5.10 2 Corinthians -- the Ministry of the Spirit

According to Paul, the Spirit of Christ is the motivating power in the believer's life.  The Spirit is the replacement for the Law, but whereas the Law brought condemnation (2 Cor 3:9), the Spirit gives us life and freedom:

           Not that we are competent in ourselves to claim anything for ourselves, but our competence comes from God.  He has made us competent as ministers of a new covenant—not of the letter but of the Spirit; for the letter kills, but the Spirit gives life (2 Cor 3:5-6).

           Now the Lord is the Spirit, and where the Spirit of the Lord is, there is freedom.  And we, who with unveiled faces all reflect the Lord’s glory, are being transformed into his likeness with ever-increasing glory, which comes from the Lord, who is the Spirit (2 Cor 3:17-18).

The Old Covenant was a three-step recipe: 1. faithful obedience to "the letter."  2. the remedy for failure to obey was to offer a sacrifice.  3. Go back to step 1, but try harder.  This recipe was the life-pattern of the observant Jew.  The goal was to become a holy people, set apart for fellowship with God.  Underneath it all was the assumption that men could follow the instructions.  They certainly weren't hard to understand: do this, don't do that.  But as Paul said, "the letter kills."  I do not believe this is primarily a theological statement, although it has become that.  It was actually existential -- he was speaking as a reformed Pharisee, a man who had zealously followed the recipe for many years, but failed to attain either holiness or fellowship with God.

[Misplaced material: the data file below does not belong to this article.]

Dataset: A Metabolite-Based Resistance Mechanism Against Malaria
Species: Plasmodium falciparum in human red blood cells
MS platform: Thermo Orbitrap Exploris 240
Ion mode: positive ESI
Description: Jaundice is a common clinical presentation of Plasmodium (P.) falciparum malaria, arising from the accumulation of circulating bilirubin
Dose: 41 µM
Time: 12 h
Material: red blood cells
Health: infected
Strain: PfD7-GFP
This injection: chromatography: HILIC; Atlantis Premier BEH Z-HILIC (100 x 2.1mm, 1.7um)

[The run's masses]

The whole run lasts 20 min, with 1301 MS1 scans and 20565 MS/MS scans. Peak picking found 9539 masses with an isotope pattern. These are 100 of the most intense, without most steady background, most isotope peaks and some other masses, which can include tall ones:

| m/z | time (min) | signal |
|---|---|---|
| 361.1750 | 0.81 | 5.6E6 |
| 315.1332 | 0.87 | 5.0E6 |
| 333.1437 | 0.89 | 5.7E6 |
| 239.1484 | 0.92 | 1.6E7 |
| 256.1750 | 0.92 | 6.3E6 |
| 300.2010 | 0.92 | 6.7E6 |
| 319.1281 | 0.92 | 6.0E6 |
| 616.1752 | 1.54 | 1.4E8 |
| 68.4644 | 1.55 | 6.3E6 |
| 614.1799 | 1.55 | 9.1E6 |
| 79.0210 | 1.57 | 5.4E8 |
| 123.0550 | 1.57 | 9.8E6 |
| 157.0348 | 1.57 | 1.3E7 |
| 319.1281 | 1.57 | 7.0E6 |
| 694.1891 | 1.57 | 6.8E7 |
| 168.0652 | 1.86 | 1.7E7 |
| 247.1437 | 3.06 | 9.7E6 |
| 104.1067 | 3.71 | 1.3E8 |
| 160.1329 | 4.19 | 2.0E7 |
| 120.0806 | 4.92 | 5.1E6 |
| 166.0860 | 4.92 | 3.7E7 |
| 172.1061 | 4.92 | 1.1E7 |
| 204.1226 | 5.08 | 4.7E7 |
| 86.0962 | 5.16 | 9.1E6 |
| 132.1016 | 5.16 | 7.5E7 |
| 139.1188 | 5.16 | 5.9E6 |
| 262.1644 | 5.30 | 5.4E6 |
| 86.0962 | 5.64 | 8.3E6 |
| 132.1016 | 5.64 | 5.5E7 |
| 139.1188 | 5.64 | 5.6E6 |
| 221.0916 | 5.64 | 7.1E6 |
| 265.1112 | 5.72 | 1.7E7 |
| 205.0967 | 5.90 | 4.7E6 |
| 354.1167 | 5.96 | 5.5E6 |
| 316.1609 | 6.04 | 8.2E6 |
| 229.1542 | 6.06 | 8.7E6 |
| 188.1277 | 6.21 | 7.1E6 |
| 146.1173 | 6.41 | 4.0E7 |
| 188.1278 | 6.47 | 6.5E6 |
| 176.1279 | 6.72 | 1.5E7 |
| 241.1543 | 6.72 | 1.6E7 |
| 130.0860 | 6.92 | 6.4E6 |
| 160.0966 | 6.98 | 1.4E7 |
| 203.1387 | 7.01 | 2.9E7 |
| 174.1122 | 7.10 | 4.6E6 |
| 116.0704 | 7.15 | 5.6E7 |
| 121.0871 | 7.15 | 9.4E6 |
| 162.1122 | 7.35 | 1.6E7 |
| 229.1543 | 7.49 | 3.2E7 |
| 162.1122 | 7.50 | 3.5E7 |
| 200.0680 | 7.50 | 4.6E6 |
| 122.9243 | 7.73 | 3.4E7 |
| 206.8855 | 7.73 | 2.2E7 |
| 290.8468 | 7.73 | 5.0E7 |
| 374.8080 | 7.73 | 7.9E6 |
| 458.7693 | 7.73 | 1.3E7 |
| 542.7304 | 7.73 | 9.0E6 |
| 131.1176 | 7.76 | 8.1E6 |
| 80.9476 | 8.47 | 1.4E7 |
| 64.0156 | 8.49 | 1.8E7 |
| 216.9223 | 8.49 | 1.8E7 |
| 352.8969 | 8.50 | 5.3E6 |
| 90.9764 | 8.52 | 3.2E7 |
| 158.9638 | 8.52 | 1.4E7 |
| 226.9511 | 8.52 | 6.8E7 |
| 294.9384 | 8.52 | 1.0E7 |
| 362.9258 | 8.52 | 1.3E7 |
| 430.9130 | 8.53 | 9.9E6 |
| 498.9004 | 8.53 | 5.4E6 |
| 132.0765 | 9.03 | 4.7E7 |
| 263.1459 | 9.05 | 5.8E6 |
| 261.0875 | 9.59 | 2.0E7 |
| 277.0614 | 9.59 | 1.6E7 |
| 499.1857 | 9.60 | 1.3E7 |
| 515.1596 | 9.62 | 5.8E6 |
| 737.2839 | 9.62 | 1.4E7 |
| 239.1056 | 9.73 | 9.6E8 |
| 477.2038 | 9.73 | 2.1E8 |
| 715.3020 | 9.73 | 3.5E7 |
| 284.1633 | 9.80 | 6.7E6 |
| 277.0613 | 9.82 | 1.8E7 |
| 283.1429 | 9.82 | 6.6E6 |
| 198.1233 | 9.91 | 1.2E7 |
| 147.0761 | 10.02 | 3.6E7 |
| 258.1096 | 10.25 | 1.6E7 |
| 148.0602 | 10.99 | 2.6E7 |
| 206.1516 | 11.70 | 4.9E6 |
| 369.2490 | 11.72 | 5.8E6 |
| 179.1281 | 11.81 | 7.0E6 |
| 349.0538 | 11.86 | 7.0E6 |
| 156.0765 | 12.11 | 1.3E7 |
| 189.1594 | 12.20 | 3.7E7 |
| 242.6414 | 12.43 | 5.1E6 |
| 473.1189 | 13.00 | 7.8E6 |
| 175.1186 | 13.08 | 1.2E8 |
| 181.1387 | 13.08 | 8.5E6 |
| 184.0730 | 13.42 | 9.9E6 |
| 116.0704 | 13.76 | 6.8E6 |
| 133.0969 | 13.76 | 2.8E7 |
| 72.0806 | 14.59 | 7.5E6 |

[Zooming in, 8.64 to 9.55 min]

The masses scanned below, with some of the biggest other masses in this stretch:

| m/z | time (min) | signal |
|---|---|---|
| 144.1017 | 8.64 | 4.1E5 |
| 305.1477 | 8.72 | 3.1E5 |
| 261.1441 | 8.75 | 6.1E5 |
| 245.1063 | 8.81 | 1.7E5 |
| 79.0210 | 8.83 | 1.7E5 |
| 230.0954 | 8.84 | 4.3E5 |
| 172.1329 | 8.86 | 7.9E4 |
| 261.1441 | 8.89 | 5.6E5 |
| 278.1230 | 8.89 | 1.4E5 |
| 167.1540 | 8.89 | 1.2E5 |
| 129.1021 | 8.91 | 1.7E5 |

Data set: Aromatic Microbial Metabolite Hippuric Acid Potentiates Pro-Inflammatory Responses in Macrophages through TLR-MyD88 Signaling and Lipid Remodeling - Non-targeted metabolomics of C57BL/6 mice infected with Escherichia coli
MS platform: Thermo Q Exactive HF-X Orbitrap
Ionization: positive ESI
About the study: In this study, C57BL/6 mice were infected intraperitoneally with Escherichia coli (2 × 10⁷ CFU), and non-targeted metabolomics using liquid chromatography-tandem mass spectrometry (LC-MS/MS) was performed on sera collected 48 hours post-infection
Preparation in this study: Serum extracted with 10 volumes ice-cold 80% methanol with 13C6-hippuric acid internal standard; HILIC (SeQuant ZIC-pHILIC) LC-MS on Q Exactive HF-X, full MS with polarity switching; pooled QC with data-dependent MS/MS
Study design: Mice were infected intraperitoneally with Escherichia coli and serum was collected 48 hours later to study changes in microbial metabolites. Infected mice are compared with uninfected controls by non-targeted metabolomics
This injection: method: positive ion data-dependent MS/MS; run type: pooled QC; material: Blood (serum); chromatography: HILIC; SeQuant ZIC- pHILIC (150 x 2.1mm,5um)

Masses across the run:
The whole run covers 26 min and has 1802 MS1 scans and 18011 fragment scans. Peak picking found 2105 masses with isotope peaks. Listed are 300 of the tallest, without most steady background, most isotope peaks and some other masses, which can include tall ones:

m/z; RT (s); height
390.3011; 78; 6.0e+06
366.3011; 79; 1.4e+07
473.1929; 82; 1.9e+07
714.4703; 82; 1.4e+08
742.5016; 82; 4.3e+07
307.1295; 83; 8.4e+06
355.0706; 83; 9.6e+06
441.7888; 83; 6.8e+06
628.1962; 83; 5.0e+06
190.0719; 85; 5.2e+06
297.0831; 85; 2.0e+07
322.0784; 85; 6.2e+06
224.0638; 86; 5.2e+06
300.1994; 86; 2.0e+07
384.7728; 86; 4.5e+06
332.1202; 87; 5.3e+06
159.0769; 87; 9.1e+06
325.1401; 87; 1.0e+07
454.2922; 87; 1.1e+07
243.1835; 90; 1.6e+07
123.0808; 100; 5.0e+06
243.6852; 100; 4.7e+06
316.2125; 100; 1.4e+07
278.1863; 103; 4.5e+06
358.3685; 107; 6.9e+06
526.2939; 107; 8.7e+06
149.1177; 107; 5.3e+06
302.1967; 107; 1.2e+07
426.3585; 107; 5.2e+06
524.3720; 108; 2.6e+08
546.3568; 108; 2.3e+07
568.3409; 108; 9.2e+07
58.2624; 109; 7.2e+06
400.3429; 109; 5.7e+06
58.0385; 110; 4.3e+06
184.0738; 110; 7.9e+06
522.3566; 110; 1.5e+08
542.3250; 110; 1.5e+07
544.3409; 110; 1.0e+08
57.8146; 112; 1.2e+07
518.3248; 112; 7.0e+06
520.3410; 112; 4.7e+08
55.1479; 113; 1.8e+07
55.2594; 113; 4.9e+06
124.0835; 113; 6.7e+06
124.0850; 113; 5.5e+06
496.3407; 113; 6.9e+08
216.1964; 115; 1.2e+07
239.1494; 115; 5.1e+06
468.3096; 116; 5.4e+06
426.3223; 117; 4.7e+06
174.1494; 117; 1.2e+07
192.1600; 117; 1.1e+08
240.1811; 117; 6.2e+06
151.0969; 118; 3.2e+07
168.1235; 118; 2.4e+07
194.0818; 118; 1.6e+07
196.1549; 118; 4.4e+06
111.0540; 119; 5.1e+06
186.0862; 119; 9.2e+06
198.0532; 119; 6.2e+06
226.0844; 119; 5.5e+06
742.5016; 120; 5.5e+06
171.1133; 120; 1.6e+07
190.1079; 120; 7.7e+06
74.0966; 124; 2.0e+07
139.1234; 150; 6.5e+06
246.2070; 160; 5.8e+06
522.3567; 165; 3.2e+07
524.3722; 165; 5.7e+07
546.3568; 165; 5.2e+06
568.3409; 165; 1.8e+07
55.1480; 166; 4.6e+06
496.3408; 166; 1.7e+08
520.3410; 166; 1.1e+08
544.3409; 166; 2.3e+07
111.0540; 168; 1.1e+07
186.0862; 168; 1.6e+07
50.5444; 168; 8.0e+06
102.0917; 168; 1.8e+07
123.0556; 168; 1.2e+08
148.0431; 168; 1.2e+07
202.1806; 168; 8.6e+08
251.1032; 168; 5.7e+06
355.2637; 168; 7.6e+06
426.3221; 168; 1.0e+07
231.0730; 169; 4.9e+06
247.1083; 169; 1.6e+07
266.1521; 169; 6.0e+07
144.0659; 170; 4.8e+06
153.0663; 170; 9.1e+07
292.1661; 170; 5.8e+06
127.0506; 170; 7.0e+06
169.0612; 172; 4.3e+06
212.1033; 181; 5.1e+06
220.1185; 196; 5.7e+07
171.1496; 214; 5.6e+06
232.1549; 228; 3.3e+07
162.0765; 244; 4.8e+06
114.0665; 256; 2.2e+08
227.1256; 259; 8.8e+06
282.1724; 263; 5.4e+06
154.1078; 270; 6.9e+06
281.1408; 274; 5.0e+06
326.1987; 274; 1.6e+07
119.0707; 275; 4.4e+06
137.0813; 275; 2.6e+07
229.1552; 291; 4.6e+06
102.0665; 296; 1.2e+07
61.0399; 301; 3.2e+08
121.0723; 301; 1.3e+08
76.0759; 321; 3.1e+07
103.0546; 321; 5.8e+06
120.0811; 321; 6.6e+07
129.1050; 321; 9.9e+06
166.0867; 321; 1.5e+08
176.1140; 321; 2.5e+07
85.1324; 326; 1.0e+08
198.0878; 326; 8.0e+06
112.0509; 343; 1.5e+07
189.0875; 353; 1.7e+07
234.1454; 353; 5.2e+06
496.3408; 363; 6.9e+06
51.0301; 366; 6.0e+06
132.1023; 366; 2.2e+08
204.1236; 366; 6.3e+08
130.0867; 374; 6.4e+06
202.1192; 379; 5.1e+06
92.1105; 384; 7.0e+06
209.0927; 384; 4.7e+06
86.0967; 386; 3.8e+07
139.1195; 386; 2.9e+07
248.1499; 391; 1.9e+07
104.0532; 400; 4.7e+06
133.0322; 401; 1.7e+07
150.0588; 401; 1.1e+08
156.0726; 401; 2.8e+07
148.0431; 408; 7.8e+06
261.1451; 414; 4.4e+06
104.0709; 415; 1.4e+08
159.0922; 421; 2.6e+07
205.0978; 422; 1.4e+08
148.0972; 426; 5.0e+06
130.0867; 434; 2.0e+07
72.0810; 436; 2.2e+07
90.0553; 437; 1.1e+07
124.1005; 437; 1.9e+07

Contrast the assumption of the Law, that man has the power to obey, with Paul's statement in 2 Cor 3:5 -- "we are not competent in ourselves to claim anything"!   What a comedown.  What a setback for the self-esteem bandwagon.  This does not, however, lead him to despair or cynicism.  "Our competence comes from God."  That doesn't appear to make sense -- God was the problem in the first case, He is the One whom the recipe of the Law was attempting to appease.  But for Paul, the righteousness of faith bestows the acceptance with God that he strained to achieve previously.  It also institutes a new recipe:  1. believe in the Lord Jesus Christ as my righteousness.  2. receive the Spirit's presence and guidance, 3. get free from bondage, grow into the likeness of Christ.  4. Go back to step 1.  This is the pattern found in 2 Cor 3:17-18.  Like the Law, it is a life-long pattern, not a one-shot experience.  But the fruit of it is "ever-increasing glory," and not frustration and defeat.